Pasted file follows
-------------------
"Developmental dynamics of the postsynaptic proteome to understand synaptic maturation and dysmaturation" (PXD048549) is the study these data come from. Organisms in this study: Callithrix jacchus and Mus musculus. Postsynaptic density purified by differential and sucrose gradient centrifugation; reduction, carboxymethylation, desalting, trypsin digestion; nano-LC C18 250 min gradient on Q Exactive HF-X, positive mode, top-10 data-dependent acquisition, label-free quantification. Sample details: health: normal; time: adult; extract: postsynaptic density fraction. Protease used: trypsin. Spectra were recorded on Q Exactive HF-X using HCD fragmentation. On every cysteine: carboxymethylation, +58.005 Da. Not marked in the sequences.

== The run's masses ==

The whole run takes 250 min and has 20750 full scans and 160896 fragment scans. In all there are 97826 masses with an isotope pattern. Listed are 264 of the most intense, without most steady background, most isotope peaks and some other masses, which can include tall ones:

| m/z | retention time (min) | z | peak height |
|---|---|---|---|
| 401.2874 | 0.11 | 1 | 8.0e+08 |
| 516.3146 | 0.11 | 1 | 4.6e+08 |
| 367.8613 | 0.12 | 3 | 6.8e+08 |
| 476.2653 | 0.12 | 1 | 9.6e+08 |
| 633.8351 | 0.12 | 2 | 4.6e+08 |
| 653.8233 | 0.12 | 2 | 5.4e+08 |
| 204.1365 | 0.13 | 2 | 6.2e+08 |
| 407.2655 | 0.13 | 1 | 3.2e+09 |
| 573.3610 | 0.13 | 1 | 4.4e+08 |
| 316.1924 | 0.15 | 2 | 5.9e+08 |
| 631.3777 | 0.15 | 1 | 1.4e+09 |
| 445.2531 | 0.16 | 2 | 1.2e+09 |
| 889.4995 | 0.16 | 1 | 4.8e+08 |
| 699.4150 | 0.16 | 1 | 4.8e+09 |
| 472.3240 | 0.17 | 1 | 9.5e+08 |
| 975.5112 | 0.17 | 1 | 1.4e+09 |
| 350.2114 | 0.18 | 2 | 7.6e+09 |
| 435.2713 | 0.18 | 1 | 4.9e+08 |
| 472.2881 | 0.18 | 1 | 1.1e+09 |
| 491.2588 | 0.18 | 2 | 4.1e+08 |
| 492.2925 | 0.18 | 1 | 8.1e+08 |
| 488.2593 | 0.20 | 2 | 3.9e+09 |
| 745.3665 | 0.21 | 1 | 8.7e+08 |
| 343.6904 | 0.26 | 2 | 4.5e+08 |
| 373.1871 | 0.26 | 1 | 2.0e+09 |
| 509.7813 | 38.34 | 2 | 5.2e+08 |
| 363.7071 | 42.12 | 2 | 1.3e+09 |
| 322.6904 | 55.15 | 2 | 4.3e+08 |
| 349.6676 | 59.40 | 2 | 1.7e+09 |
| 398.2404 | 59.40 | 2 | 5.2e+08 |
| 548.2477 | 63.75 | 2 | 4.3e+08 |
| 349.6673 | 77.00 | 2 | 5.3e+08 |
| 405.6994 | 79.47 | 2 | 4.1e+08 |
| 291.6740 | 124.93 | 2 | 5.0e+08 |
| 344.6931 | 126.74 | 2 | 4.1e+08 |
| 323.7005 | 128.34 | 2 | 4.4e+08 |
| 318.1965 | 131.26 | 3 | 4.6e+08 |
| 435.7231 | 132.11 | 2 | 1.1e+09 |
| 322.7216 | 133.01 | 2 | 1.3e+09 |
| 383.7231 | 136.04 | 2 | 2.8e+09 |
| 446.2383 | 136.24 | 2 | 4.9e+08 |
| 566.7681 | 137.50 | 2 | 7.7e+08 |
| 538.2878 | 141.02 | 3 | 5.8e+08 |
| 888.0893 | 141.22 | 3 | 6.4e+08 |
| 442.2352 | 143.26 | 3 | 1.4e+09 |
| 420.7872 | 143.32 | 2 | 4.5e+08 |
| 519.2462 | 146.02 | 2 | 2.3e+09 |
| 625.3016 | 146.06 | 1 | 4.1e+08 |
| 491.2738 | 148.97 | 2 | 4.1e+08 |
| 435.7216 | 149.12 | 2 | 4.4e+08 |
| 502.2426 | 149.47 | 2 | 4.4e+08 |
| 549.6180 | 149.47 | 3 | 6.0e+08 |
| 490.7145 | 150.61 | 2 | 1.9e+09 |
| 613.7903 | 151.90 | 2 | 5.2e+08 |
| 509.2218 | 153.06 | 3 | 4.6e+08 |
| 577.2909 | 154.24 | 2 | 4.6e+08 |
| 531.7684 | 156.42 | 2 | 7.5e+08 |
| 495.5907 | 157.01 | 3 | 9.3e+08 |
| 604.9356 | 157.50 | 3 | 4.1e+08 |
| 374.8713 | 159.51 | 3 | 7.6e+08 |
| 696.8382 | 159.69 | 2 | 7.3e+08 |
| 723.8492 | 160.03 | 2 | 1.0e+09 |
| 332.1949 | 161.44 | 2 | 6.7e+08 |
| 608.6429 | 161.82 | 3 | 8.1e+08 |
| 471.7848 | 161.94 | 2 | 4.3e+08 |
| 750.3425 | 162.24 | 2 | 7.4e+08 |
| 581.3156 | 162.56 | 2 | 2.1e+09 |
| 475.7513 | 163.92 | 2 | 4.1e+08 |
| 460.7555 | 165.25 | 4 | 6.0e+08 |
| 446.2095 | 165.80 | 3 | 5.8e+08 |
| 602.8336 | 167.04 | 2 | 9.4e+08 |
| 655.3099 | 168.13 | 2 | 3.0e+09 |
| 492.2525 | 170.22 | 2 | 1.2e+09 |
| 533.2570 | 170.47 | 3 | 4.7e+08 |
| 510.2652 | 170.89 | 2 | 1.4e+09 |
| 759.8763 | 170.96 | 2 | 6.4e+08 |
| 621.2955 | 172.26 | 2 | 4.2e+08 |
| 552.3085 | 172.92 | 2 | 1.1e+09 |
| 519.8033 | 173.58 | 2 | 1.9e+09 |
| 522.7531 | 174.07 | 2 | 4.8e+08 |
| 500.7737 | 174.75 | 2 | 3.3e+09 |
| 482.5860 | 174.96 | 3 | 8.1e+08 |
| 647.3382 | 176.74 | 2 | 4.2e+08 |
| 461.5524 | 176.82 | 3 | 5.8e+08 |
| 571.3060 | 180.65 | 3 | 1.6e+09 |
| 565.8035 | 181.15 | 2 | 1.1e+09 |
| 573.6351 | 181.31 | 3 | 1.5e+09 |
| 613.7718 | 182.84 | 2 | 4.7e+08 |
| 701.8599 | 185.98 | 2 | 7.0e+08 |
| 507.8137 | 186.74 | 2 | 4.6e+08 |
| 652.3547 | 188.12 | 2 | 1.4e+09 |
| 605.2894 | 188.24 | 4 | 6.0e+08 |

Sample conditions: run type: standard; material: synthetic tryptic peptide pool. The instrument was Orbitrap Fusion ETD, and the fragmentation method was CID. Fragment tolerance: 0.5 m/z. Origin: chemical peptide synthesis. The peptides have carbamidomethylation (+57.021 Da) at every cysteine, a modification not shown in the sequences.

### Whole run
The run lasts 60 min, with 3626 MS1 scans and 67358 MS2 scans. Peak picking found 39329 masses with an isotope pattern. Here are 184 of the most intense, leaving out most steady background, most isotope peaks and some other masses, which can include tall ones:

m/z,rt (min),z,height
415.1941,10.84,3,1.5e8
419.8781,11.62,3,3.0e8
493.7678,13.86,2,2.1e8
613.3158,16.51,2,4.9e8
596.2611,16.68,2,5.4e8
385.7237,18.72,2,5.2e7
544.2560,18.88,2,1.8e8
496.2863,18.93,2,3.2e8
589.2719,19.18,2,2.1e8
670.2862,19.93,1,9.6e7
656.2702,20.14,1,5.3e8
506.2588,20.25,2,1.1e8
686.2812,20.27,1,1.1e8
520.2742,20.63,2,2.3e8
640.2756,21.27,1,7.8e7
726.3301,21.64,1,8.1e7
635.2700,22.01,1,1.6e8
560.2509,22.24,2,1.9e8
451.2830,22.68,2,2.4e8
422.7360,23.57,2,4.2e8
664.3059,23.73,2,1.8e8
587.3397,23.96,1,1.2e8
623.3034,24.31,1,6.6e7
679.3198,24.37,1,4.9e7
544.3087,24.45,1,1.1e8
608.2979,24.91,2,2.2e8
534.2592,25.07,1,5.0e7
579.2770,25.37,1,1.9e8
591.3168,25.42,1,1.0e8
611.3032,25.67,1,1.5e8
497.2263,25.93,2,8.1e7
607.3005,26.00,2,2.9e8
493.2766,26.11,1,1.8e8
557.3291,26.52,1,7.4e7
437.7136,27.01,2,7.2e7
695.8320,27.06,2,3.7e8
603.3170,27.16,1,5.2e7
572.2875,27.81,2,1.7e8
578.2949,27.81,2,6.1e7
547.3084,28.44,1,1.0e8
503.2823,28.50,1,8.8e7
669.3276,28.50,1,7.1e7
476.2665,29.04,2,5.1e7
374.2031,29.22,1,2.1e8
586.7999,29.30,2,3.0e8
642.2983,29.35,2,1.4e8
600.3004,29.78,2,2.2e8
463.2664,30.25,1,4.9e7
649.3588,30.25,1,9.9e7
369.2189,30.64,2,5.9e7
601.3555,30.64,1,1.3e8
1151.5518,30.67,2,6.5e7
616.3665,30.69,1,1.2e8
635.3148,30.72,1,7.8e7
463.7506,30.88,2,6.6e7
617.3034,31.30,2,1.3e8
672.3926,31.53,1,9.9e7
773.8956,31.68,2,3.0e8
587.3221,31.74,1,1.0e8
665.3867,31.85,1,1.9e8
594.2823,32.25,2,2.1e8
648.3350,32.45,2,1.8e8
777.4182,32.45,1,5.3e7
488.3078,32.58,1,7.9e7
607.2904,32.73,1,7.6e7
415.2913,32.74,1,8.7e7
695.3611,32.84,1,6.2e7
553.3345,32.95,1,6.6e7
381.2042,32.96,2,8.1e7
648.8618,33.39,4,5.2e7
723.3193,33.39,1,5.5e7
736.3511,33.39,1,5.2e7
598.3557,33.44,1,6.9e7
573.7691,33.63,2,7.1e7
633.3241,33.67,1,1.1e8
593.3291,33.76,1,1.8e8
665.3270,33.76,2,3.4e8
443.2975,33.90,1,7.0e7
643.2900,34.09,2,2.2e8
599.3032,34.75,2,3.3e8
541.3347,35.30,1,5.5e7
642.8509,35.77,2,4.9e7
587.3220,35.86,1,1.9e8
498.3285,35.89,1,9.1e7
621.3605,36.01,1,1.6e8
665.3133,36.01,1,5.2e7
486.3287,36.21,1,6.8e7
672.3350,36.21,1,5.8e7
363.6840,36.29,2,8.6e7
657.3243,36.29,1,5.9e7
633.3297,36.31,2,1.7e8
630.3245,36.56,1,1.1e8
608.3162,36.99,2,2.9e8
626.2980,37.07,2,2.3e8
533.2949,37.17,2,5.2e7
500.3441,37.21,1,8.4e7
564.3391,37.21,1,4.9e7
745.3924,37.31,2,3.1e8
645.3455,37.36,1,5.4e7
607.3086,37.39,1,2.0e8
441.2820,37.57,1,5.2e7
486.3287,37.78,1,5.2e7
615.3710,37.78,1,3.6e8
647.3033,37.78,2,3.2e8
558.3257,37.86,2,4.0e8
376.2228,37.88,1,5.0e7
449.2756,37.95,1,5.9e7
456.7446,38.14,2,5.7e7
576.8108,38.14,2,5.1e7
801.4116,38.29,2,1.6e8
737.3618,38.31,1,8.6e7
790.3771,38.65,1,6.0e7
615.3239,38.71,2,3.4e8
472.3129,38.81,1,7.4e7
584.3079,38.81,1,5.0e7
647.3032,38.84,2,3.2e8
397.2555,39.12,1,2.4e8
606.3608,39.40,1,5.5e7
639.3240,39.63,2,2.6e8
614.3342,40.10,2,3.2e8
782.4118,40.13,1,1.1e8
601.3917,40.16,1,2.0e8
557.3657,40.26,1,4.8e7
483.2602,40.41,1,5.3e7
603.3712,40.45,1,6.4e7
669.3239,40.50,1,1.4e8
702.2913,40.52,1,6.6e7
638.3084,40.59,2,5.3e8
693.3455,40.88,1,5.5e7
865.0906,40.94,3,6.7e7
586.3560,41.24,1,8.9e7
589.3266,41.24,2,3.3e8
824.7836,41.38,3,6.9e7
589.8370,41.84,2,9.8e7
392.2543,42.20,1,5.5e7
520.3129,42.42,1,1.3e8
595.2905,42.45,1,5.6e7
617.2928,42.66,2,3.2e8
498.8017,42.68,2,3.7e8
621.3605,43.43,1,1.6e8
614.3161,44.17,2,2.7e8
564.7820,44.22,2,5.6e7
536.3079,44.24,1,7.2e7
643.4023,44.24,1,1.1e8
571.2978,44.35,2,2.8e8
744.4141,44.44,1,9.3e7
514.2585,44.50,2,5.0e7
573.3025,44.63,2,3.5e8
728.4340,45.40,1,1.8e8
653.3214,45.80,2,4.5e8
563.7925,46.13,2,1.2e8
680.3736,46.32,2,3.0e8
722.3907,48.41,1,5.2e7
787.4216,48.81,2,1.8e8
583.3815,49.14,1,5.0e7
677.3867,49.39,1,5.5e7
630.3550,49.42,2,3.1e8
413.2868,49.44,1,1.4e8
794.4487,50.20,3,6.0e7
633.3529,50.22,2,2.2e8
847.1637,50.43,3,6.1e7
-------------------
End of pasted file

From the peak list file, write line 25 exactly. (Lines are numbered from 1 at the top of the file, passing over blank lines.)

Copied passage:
| 491.2588 | 0.18 | 2 | 4.1e+08 |